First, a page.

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[whitespace] 'When the Day Breaks'
Pigging Out: Mrs. Pig consoles herself with a meal after witnessing an accident in 'When the Day Breaks.'

Animal Cels

Tragic 'Panther' highlights animated shorts in 'Spike and Mike' compilation

By Richard von Busack

The latest edition of Spike and Mike's Classic Festival of Animation is their best to date. The biggest laugh you can get these days seems to come from mistreating an animal, as seen in some of the really low-humored points of the Twisted Animation Festivals over the years. What's surprising in this year's fest, then, is not just the usual hilarity but also the surprising compassion for animals manifested in the spirit of this selection of a dozen and a half cartoons.

Sounds drippy, I know, but there's nothing cheaply sentimental about the best cartoon in the festival, "Panther," by Vuk Jevremovic. It is a thoroughly serious, painstakingly animated and bottomlessly tragic view of a large cat in a small cage. Sure enough the famous poem by Rilke was cited at the end; I looked it up later:

    His vision, from the constantly passing bars
    has grown so weary that it cannot hold
    anything else. It seems to him there are
    a thousand bars; and behind the bars, no world.

    --Rainer Marie Rilke (translated by Stephen Mitchell)

Jevremovic scores the work with angry funk and acid-rock guitar music, implying not just the panther's suffering but also his rage. The images are thinly painted and repainted on canvas: a black panther alive and staring. Sometimes he's full-faced and flat-eyed as he looks at the pale distorted heads that peer at him through the bars. Sometimes, he fades in a scribble of paint into the skinned carrion he will be one day, propped up for autopsy. Always, there is the endless forward and backward motion of pacing. In his mind's eye, he sees images of a tree in an African plain.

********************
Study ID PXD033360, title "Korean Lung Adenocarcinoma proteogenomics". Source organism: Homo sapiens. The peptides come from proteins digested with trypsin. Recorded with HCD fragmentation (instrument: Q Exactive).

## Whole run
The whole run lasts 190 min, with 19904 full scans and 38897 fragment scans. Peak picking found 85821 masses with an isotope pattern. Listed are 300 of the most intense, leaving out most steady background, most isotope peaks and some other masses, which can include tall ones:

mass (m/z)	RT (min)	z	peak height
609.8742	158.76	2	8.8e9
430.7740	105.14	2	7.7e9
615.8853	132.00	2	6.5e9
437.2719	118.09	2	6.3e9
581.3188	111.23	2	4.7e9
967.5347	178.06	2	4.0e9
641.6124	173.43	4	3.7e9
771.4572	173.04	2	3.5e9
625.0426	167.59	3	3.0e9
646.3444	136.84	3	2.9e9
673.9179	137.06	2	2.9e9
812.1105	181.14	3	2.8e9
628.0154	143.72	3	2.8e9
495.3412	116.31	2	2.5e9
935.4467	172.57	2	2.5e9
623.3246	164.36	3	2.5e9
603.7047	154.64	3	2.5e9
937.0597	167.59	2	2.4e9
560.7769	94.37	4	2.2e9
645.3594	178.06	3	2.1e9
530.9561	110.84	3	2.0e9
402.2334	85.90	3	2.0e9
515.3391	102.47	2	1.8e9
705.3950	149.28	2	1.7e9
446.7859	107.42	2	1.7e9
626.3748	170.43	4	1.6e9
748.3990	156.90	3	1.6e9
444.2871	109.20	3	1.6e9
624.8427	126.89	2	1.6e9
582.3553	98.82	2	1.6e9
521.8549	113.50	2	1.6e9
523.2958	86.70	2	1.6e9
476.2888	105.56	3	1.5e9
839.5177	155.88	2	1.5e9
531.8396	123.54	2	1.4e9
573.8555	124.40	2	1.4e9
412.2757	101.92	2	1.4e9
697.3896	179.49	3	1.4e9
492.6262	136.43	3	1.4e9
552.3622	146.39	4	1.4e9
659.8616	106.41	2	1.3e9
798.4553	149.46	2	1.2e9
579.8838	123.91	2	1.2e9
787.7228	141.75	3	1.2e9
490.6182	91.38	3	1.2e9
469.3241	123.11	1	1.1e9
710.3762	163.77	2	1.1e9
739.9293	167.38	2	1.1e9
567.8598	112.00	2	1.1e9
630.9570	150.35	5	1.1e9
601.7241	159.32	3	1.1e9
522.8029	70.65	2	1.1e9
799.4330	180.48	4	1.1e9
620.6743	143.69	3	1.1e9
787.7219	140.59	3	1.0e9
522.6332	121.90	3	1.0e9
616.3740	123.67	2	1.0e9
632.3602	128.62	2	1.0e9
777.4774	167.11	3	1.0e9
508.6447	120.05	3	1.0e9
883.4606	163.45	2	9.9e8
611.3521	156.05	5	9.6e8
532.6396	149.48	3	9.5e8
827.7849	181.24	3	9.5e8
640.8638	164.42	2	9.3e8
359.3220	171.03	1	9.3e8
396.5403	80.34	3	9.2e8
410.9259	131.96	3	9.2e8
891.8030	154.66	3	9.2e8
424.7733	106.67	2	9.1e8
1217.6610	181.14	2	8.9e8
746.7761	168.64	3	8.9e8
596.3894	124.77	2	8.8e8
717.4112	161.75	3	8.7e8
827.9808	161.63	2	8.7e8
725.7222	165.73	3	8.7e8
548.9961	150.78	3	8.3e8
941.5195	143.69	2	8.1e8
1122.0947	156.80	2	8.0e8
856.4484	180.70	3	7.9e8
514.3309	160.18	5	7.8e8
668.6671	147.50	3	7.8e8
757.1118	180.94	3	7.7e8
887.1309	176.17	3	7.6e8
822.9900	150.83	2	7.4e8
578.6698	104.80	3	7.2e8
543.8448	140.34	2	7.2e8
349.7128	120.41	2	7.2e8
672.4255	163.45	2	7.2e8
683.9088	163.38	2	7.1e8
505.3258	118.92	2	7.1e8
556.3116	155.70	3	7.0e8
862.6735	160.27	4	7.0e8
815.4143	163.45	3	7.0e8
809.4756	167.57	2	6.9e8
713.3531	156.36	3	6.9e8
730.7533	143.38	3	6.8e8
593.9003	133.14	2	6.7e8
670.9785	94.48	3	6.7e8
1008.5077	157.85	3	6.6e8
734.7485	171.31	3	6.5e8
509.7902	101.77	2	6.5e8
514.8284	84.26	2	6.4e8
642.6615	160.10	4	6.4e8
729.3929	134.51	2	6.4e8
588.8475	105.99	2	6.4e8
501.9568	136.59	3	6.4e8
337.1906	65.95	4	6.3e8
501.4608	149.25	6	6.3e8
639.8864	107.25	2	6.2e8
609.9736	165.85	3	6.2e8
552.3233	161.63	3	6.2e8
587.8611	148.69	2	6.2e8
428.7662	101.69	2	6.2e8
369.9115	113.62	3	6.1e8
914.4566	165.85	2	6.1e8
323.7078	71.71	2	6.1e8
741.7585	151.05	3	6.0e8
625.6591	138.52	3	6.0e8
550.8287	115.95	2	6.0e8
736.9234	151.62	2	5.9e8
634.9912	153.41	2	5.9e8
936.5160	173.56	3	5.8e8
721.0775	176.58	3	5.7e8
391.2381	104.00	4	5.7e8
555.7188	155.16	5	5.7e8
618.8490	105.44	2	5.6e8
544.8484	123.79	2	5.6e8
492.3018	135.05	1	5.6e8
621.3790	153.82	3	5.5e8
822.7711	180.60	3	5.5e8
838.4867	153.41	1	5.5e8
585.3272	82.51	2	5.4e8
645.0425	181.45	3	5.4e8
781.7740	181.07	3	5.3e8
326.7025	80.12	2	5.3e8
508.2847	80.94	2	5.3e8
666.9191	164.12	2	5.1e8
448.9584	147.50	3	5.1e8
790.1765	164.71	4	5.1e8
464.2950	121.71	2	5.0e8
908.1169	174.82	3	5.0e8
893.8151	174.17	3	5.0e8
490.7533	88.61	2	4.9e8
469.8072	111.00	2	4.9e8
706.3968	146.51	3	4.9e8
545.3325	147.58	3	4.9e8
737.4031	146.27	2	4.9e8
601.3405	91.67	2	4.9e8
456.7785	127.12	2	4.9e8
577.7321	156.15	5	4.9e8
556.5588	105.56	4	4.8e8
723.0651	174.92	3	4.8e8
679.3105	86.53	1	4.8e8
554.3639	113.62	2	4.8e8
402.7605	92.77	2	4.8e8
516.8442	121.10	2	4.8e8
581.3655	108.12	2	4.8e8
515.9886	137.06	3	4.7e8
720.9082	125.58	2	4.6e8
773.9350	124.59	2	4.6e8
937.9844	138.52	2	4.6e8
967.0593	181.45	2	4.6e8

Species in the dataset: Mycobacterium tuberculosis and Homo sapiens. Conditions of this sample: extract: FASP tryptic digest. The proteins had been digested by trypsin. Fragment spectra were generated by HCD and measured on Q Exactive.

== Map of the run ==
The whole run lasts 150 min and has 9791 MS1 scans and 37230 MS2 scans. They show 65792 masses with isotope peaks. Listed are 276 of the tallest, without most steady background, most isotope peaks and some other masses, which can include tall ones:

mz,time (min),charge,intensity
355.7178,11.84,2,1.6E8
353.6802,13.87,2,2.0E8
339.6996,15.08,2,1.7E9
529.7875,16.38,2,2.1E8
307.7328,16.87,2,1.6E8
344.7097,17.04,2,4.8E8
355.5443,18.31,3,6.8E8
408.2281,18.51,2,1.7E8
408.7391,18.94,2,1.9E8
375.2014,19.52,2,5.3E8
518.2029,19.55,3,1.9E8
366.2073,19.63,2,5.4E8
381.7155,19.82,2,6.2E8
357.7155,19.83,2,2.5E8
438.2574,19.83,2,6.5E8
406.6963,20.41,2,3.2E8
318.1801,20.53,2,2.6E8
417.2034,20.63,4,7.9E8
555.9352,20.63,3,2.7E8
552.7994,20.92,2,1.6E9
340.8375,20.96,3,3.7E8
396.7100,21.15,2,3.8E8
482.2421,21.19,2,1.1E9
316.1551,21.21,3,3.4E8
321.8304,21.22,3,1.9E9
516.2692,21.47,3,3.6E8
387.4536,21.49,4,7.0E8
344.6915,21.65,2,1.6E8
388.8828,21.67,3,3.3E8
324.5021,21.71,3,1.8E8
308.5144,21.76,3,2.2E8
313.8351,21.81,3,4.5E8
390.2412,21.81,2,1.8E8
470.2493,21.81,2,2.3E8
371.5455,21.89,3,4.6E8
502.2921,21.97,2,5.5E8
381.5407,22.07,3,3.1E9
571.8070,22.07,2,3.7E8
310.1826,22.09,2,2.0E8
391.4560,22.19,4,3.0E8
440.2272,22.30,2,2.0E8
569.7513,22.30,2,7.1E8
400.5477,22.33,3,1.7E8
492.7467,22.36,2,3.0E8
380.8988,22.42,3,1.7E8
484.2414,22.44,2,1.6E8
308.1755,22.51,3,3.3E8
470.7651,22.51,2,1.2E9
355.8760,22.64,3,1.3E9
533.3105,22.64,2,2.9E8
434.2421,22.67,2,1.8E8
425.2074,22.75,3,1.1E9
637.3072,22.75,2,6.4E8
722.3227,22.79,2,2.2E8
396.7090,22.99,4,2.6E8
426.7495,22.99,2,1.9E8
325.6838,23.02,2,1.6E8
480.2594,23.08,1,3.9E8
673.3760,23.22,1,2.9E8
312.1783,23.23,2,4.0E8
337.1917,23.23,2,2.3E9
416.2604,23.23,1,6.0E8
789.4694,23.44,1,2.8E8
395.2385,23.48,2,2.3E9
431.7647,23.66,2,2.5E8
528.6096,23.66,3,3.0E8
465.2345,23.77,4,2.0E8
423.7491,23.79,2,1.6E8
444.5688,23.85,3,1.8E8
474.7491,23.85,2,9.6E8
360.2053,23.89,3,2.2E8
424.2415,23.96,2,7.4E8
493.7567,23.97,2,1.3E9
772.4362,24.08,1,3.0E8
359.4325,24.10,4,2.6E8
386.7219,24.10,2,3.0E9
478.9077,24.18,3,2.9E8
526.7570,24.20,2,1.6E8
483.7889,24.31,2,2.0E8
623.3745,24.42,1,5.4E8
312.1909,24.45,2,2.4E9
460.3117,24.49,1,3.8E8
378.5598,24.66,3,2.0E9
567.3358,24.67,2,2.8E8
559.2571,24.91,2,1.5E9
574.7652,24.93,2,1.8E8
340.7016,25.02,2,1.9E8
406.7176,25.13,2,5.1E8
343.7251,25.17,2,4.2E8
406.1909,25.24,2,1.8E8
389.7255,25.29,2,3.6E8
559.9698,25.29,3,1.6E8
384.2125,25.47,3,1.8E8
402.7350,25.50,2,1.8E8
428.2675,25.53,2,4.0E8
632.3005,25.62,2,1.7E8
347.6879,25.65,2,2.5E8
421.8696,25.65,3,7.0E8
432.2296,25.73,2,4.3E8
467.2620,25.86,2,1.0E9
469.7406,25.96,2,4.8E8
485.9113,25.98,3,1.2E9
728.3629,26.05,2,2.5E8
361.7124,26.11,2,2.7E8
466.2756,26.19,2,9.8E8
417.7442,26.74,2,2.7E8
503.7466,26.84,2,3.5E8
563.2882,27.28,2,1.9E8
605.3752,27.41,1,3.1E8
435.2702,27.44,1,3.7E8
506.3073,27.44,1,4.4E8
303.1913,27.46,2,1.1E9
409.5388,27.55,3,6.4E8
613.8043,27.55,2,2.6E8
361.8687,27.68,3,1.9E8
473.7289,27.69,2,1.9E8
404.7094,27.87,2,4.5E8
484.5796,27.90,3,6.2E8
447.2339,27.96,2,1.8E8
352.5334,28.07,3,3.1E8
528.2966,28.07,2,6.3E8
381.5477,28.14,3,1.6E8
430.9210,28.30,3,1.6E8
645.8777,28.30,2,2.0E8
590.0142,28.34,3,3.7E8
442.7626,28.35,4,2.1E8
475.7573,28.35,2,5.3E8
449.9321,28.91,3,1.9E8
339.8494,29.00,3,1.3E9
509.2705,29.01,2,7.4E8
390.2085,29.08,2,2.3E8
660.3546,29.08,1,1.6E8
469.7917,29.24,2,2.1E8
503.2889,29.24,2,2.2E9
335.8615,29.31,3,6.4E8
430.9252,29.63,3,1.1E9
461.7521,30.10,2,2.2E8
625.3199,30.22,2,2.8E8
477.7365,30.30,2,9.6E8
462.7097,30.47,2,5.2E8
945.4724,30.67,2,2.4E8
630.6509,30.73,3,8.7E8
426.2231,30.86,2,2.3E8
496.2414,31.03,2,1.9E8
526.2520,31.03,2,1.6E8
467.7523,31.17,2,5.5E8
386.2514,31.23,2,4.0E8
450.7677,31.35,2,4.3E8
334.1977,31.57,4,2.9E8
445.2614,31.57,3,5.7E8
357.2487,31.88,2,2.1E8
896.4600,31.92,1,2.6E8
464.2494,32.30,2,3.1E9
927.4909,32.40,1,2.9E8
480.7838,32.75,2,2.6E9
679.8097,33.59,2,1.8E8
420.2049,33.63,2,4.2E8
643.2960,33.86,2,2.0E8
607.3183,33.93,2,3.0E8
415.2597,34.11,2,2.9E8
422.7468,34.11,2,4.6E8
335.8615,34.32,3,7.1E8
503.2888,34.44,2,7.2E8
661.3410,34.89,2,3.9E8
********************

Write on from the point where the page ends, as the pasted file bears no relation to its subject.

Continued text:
These visions of the panther's home are matched in some flashing shots of a long-lost farm that a dying rooster recalls as its life flashes before its eyes. (Of course, the last thing it remembers is its egg.) The moment comes from the Oscar-nominated (and it was robbed) "When the Day Breaks," by Wendy Tilby and Amanda Forbis of Canada.

Not since Robert Crumb have funny animals been used so piercingly to act out a story of urban angst. The tale of a brush with death is told without dialogue. In a gray, gray city, a middle-aged chicken is hit by a car as it crosses the road. Mrs. Pig, seeing the tragedy, goes home to her small apartment to fix herself a consoling bowl of potato peels and milk.

"Panther" is Rilke, but "When the Day Breaks" is more like one of Philip Larkin or Stevie Smith's poems, in which the weight of mortality is lightened by resignation to that painful, half-funny realization that even death can't bring majesty to a really insignificant life.

Also noteworthy is "One Day a Man Bought a House," which is a lovely absurdist piece of Norwegian claymation that progresses from slapstick cat-and-rat story to tender love story. "Mutt," by Kirby Atkins of the Will Vinton Studios, offers low-key delights about a stand-up comic dog. As the saying goes, what's surprising is not how well he performs, but that he can perform at all. Atkins makes it clear that the dog is a very ordinary comedian on what seems to be Tuesday night at the comedy club, underattended by an obstreperous, jaded crowd.

As yet more solace to hearts broken by "Panther" are two cartoons based on the Fleischer Brothers style of horror and jazzy comedy: The Muppetian "Graveyard Jamboree With Mysterious Moze," from a novelty tune once recorded by the Cheap Suit Serenaders (and once animated by the Fleischers), and "The Ghost of Steven Foster" made as a music video for the Squirrel Nut Zippers.

As the after-dinner mint, the festival serves up a reprise of last year's "Billy's Balloon," a vicious comic short that depends on the sort of violent humor you'd dread to analyze. I think this primitive cartoon is an answer to "Panther": the question "What kind of bastards would lock up a magnificent panther in a disgusting little cage?" is rejoined by "What can you expect but cruelty in a world in which even inanimate objects are scheming their revenge?"

In this case, a nice red balloon unexpectedly turns on its young master, an ugly walleyed toddler. The evil balloon even (I choked with laughter) paused for a moment to look innocent while a few adults walked by to smile at the kid and his plaything.

Spike and Mike's Classic Festival of Animation (Unrated), a collection of animated shorts, opens Friday (May 19) at the Towne Theater in San Jose.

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Web extra to the May 18-24, 2000 issue of Metro, Silicon Valley's Weekly Newspaper.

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